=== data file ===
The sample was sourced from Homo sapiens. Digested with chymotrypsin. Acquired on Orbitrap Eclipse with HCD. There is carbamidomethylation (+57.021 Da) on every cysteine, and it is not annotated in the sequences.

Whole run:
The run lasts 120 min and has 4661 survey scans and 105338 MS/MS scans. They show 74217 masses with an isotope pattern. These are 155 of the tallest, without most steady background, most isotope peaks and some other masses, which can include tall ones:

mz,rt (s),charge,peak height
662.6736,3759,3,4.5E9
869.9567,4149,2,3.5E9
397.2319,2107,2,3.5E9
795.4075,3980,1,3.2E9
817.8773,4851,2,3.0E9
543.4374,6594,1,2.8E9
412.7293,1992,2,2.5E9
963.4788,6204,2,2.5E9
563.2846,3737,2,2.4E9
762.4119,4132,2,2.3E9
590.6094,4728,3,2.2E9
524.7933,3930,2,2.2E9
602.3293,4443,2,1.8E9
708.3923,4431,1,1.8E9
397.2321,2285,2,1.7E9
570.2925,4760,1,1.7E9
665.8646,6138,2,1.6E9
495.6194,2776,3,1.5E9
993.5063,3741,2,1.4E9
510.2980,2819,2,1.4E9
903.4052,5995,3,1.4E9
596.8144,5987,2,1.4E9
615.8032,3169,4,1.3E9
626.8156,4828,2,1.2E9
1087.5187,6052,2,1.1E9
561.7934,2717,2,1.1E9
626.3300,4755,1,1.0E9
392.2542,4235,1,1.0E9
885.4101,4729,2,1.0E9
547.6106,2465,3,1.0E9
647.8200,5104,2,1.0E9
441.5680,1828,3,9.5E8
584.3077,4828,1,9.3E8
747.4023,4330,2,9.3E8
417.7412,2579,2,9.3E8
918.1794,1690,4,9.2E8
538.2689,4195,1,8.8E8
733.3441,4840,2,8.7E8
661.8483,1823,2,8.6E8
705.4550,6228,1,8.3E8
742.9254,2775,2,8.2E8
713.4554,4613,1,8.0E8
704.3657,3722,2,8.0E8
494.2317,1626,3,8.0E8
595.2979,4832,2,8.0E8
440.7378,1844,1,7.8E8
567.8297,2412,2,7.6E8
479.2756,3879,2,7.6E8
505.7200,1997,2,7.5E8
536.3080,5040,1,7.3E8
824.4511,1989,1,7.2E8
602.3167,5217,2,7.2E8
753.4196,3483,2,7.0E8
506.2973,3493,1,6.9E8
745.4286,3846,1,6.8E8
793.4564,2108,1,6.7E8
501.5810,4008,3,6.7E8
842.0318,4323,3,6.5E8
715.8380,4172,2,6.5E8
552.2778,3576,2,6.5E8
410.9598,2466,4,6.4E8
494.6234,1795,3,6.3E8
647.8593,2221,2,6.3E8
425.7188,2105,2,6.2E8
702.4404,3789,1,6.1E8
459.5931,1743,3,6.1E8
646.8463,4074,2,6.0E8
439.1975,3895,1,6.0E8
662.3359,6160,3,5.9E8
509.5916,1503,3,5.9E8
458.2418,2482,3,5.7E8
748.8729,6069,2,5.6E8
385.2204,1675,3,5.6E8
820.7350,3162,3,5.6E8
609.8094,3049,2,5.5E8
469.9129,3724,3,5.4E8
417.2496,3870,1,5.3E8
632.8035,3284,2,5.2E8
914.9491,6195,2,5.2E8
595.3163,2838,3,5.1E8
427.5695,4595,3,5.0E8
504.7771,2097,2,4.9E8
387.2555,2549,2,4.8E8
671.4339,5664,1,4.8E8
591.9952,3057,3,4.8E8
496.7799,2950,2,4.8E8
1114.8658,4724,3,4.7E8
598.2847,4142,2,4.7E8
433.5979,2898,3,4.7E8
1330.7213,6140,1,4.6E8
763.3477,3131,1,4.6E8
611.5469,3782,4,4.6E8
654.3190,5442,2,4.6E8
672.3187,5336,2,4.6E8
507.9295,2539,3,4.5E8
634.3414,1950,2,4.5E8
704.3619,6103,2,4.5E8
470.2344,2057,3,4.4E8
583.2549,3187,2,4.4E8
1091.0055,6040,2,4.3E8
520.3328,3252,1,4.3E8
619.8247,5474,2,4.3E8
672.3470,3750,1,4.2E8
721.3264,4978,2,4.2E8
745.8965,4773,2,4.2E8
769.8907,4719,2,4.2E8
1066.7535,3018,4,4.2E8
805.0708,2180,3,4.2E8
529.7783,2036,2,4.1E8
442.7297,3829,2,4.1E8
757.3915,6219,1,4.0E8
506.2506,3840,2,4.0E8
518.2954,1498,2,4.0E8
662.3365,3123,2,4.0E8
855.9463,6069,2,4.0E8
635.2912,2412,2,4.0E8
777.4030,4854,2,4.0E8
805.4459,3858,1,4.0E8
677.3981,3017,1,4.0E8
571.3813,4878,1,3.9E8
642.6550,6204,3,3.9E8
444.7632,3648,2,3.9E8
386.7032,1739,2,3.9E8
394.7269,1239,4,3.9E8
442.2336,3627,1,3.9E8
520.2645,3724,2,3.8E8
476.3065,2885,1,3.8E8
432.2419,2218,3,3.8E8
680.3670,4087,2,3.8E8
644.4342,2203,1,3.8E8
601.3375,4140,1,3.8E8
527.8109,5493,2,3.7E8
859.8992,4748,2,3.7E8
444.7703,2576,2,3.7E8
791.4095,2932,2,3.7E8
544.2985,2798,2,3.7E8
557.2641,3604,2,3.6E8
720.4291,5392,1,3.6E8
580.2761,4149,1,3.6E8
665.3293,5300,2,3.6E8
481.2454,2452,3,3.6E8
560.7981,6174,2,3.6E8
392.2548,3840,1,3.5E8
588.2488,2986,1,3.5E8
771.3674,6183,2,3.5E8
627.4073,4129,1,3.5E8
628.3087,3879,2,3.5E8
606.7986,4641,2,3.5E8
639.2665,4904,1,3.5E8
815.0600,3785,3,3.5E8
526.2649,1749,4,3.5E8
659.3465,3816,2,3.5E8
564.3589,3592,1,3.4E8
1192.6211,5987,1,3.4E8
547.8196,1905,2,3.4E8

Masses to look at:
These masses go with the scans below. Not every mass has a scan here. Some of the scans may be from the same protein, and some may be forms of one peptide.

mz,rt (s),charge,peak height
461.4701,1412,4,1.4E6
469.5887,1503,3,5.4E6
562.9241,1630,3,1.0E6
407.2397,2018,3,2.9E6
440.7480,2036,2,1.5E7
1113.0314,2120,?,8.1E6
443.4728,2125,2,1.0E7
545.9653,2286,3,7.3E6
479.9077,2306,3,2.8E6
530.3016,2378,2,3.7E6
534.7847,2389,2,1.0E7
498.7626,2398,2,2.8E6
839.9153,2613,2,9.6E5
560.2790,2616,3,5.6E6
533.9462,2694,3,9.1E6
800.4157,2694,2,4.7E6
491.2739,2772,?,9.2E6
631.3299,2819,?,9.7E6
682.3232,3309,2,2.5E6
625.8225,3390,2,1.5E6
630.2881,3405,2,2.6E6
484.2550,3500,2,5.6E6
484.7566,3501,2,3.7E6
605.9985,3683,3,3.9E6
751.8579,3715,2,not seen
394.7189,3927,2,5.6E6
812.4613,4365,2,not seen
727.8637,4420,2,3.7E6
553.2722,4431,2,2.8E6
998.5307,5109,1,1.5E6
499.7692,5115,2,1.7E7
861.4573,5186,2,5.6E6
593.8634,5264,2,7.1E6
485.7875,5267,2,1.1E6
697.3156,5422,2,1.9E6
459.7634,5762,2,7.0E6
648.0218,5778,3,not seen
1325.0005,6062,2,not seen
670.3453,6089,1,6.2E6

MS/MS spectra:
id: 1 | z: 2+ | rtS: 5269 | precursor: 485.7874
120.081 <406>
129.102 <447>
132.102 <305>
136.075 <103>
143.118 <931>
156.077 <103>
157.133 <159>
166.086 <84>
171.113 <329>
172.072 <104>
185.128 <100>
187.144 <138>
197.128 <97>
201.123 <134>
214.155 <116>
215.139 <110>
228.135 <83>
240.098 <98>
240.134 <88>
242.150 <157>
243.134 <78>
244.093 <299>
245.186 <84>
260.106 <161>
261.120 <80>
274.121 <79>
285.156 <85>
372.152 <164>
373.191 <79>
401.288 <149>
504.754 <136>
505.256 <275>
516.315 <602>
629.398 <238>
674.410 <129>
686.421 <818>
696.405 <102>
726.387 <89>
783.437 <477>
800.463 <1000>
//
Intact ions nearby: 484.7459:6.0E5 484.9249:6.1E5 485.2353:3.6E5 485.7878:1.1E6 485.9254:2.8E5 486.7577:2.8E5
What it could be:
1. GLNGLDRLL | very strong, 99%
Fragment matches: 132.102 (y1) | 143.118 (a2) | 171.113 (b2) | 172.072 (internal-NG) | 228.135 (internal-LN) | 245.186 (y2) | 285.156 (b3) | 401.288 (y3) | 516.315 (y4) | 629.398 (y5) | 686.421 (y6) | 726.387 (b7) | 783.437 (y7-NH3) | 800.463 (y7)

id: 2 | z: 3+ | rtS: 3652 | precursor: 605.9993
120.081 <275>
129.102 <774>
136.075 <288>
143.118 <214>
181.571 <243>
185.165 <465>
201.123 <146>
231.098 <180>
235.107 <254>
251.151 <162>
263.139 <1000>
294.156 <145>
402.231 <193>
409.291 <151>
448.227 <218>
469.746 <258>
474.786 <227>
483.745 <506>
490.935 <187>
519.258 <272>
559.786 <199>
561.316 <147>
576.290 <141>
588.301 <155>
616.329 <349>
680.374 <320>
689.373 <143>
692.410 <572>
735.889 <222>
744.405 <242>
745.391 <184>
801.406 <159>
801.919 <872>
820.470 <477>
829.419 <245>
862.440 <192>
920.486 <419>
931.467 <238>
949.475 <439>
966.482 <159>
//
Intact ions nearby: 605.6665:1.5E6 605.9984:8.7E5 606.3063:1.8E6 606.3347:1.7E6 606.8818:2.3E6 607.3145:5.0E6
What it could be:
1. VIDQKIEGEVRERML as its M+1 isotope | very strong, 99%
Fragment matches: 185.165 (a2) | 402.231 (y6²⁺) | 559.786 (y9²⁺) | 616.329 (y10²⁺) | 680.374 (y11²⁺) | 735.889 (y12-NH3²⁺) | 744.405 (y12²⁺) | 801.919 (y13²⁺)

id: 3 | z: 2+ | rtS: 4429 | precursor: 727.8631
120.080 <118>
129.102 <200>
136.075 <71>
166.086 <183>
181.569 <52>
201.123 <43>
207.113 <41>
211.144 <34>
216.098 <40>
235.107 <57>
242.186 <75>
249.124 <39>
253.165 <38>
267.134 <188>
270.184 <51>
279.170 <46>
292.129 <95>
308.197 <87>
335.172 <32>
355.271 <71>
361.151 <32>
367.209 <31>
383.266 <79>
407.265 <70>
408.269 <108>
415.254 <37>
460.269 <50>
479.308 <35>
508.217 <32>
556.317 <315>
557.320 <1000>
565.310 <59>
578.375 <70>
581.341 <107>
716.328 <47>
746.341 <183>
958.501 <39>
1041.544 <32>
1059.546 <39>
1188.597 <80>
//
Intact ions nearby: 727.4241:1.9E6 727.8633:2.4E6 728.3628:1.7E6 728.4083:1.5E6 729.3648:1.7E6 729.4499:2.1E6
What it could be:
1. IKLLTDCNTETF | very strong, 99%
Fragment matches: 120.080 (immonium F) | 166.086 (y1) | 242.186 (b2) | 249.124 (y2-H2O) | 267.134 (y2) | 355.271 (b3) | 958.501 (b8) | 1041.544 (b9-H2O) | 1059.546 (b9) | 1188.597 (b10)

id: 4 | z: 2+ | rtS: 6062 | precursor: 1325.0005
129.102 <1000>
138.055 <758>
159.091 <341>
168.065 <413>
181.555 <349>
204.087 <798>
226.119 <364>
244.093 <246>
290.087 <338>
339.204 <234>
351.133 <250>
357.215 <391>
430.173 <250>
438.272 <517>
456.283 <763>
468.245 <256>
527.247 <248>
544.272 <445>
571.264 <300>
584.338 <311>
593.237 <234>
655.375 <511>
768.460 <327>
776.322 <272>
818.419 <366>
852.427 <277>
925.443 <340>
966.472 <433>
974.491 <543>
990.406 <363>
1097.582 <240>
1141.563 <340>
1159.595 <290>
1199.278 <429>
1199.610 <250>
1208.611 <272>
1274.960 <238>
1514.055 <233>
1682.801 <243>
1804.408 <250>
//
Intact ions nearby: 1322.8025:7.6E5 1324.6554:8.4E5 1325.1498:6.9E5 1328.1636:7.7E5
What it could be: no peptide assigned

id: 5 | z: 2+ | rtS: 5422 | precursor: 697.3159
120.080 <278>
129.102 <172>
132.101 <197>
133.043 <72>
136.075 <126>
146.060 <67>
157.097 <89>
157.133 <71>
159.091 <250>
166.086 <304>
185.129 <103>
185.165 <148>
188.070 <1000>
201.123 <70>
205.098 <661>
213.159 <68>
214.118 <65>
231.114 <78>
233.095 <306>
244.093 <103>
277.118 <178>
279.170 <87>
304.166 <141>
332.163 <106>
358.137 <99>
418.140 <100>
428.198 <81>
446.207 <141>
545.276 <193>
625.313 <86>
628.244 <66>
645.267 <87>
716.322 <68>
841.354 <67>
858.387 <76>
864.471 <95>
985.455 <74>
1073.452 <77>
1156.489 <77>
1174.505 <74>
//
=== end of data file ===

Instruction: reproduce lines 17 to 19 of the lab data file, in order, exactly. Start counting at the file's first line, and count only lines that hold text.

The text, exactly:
602.3293,4443,2,1.8E9
708.3923,4431,1,1.8E9
397.2321,2285,2,1.7E9